Microfiction Monday – 114th Edition
by Keith Norris
He wears his loneliness like a winter coat in a snowstorm. He is never warm enough. Rain pounding on the roof of his trailer reminds him of days looking out waiting for his dog to come home. His only buddy.
Too many opinions, too much criticism, and loss of empathy for the complex emotional ailments of others pushed people away.
Now he marks time by the rooster’s wailing every morning. He bathes sorrows and regrets in the day’s fleeting Autumn sunshine. But he never feels clean and is looking forward to the warmth of Summer.
by Sally Wagner
After she moved away, no one back home ever wanted to break any bad news to her. Not to bother her, they said. They didn’t even call her the night her brother’s house caught fire. She was enjoying a soft serve in her backyard the moment his life was reduced to ashes. She had felt so isolated, so helpless, so guilt-ridden when she found out about the incident months later.
She takes a deep breath and presses the urn closer to her chest. She will tell them about Ben tonight, she decides. For she knows that ignorance isn’t always bliss.
A Hole in Kentucky
by B.G. Smith
He glanced inside the square hole, pondering the depth for its intended purpose, and at the tiny silhouette wrapped in the green duvet lying on the ground beside it. A throbbing, angry blister formed on the webspace of his right hand as he plunged the spaded shovel into the frozen earth.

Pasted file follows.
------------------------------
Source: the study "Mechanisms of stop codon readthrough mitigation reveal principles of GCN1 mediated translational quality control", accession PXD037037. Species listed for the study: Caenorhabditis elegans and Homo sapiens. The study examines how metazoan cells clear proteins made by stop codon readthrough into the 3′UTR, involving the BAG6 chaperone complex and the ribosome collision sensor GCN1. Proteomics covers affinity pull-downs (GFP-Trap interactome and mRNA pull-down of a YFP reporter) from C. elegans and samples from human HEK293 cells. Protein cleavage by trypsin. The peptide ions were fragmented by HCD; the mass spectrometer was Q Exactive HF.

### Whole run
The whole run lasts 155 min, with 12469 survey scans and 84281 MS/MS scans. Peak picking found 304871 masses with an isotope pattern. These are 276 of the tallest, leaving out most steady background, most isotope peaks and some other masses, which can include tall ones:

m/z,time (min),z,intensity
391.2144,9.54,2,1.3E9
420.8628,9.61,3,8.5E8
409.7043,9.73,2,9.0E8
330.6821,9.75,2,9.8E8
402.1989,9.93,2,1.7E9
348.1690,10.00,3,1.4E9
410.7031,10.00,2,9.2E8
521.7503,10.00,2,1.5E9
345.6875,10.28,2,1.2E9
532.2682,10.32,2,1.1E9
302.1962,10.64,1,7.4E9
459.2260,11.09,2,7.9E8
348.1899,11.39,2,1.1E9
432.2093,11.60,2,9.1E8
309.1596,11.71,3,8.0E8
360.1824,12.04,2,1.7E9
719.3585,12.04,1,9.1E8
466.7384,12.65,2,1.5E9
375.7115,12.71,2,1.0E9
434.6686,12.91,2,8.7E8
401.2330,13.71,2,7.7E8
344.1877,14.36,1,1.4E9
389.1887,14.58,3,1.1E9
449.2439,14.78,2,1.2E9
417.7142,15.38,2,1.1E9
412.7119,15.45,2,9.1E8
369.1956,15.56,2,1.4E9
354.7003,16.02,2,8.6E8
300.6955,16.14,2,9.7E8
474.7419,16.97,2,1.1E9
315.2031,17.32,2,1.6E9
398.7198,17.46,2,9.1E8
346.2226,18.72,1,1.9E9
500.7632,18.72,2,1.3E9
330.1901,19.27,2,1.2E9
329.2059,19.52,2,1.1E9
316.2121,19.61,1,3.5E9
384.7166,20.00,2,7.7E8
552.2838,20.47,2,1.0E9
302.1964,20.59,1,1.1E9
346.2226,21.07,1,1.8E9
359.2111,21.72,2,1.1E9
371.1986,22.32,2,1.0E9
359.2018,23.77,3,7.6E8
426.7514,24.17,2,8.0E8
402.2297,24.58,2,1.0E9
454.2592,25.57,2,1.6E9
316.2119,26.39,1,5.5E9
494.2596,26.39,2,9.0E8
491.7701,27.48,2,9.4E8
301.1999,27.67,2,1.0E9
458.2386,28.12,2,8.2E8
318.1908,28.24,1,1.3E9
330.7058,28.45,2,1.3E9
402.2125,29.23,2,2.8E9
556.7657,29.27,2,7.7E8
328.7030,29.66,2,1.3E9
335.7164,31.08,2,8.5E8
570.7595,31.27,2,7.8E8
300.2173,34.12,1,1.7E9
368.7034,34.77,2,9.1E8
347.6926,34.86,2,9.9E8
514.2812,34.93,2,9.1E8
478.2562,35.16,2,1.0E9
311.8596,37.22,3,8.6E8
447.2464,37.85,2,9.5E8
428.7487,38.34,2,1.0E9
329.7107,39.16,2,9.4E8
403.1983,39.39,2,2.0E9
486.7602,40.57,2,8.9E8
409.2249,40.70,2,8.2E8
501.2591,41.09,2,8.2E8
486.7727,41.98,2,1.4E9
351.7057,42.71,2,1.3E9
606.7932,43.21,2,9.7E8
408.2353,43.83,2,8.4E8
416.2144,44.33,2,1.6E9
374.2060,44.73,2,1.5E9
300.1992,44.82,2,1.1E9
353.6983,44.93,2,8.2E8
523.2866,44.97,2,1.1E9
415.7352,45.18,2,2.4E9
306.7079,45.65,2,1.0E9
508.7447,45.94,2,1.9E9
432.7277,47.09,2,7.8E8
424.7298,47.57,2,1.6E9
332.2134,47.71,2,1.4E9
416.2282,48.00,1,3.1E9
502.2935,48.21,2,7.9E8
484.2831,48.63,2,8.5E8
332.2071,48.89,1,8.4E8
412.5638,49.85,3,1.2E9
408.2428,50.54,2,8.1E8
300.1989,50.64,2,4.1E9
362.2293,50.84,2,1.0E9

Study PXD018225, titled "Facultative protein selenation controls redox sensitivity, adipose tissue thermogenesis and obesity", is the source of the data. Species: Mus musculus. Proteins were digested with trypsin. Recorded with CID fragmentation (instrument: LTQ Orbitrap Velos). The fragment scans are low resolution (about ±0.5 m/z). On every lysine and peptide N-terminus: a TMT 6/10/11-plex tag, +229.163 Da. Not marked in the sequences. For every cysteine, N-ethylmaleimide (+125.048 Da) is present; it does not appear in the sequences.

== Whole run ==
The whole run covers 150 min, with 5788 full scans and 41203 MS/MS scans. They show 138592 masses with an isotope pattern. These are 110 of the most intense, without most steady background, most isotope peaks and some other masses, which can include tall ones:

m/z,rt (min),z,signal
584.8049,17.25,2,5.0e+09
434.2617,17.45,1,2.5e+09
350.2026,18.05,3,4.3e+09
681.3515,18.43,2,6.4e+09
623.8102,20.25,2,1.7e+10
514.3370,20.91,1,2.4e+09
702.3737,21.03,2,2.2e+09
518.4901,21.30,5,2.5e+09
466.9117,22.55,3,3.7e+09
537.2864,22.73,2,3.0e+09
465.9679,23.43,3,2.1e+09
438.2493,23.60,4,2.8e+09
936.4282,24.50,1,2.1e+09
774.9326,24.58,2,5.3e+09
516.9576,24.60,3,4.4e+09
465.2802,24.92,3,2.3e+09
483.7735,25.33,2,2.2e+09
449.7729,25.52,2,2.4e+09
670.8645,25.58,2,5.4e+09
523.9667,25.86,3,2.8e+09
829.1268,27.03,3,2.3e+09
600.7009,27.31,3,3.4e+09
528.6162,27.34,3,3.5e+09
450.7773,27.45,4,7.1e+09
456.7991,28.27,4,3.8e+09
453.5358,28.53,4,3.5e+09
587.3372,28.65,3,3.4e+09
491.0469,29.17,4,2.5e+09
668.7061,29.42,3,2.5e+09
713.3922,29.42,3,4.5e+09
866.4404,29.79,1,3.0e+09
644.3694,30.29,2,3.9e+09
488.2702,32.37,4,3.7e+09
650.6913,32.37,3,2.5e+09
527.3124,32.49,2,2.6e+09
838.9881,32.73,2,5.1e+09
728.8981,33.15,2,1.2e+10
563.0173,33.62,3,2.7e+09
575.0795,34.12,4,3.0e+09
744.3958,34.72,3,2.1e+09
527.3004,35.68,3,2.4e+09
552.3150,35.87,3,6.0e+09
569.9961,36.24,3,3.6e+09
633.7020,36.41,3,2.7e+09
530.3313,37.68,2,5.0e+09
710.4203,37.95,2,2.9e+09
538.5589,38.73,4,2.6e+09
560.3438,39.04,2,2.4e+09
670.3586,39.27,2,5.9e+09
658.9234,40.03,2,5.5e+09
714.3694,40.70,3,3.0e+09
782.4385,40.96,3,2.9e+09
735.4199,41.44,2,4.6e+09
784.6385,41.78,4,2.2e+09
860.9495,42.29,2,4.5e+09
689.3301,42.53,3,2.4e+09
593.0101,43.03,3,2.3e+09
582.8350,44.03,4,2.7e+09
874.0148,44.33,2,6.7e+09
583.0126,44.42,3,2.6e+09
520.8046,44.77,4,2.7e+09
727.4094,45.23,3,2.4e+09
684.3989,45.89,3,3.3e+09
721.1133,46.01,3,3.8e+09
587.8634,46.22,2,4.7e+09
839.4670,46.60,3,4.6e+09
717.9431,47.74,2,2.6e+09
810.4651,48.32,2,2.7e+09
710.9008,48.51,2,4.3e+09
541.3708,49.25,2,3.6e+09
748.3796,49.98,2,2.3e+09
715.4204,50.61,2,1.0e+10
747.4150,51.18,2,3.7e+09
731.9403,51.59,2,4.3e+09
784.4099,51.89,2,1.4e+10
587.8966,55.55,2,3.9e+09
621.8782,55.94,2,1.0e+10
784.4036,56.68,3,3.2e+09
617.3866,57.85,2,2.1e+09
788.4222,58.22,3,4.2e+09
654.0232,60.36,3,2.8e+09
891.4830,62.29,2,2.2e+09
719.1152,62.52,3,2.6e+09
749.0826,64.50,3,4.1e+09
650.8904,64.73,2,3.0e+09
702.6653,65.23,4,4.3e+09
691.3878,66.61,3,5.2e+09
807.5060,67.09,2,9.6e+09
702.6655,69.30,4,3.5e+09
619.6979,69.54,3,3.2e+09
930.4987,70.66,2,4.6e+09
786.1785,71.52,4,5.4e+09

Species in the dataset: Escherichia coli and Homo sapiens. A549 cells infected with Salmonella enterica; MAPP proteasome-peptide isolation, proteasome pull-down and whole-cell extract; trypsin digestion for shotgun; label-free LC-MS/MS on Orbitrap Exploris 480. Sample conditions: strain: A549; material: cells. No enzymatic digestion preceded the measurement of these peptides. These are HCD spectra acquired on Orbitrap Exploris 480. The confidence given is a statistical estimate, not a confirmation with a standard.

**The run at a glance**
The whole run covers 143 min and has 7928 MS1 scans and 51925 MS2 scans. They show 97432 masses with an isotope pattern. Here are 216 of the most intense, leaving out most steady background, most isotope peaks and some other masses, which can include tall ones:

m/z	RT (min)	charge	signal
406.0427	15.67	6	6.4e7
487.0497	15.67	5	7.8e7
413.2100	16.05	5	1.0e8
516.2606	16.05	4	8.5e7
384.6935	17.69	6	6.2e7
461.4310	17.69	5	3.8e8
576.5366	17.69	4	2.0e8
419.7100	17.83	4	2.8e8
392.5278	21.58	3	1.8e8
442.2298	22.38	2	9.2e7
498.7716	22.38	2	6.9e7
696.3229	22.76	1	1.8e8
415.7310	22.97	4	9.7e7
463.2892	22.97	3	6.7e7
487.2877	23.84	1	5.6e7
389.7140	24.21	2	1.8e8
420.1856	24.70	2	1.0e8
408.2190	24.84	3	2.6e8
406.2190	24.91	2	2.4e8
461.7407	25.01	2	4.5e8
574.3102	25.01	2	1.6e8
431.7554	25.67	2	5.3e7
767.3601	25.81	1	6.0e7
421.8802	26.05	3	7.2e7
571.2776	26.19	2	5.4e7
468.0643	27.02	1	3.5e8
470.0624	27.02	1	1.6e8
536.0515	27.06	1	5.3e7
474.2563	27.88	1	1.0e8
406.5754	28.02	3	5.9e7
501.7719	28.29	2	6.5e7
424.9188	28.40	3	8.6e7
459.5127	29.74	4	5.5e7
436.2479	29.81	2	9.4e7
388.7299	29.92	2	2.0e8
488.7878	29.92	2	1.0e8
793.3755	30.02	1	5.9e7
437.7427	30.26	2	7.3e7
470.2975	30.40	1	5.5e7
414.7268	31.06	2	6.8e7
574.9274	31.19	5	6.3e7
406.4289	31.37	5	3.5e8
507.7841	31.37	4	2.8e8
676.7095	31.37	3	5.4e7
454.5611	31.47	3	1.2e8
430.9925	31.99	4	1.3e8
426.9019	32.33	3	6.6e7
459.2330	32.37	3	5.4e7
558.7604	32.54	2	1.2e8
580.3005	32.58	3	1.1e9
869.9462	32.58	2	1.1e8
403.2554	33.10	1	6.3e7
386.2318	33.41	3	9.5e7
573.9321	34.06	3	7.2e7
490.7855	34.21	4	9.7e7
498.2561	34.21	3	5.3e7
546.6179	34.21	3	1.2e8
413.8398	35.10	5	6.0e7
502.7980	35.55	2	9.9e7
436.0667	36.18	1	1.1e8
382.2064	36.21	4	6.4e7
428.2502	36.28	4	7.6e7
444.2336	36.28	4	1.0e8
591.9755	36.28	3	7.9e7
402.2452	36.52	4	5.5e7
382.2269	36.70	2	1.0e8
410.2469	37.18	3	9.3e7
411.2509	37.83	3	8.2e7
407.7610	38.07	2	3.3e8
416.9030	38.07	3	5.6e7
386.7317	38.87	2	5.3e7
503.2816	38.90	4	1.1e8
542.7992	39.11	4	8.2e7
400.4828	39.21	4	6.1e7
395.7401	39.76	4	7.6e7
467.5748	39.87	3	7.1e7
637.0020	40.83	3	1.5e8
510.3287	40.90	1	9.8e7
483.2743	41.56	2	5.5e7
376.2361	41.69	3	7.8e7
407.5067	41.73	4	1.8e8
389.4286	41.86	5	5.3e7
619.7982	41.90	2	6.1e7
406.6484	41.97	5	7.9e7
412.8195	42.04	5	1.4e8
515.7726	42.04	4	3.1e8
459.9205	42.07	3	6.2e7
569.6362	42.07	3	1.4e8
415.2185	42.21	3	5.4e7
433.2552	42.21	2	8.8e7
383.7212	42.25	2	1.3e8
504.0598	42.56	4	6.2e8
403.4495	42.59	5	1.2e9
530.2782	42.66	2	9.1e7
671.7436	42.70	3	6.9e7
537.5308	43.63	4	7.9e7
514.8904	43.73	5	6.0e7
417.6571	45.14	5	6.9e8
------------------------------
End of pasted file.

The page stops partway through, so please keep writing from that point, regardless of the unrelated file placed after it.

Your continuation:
It was November in Kentucky, and an early cold snap made the red clay impossible to penetrate. That should do. He never met the disabled woman before today after responding to a post published on a local neighborhood social media page: HELP NEEDED DIGGING GRAVE FOR LHASA APSO (DOG).
My Jury Returned
I stood, best I could. The courtroom blurred then shimmered like a hot desert road. I went there. Took a ride in my pickup with my mutt Romeo, dry wind whipped through the cab, and I slugged a cold beer. Somebody read the verdict. I hit the brakes, crashed right into my mother’s cries. That sound hurt worse than a scorpion bite to my heart. Things weren’t going to be ok for her. I stared down the jury. Shook my head hard hoping Mom saw. ‘Cause I never wanted her to know. Even think. They’d gotten it right about me.
by Jack Galati
Dancing in the sky are those northern lights seen from the creek. A short walk from the cabin. When I moved to Alaska they told me I’d only find the cold and harrowing.
Oh, but how warm, these lights. How much on those nights they say I am not alone.
And when I return home, I come back to a feast of love. Open door to the warm and kind. The familiar. And when I set off again, know it is not forever. And that whenever I return, it will all be there. There, baking, in that wondrous, sonorous, familiar.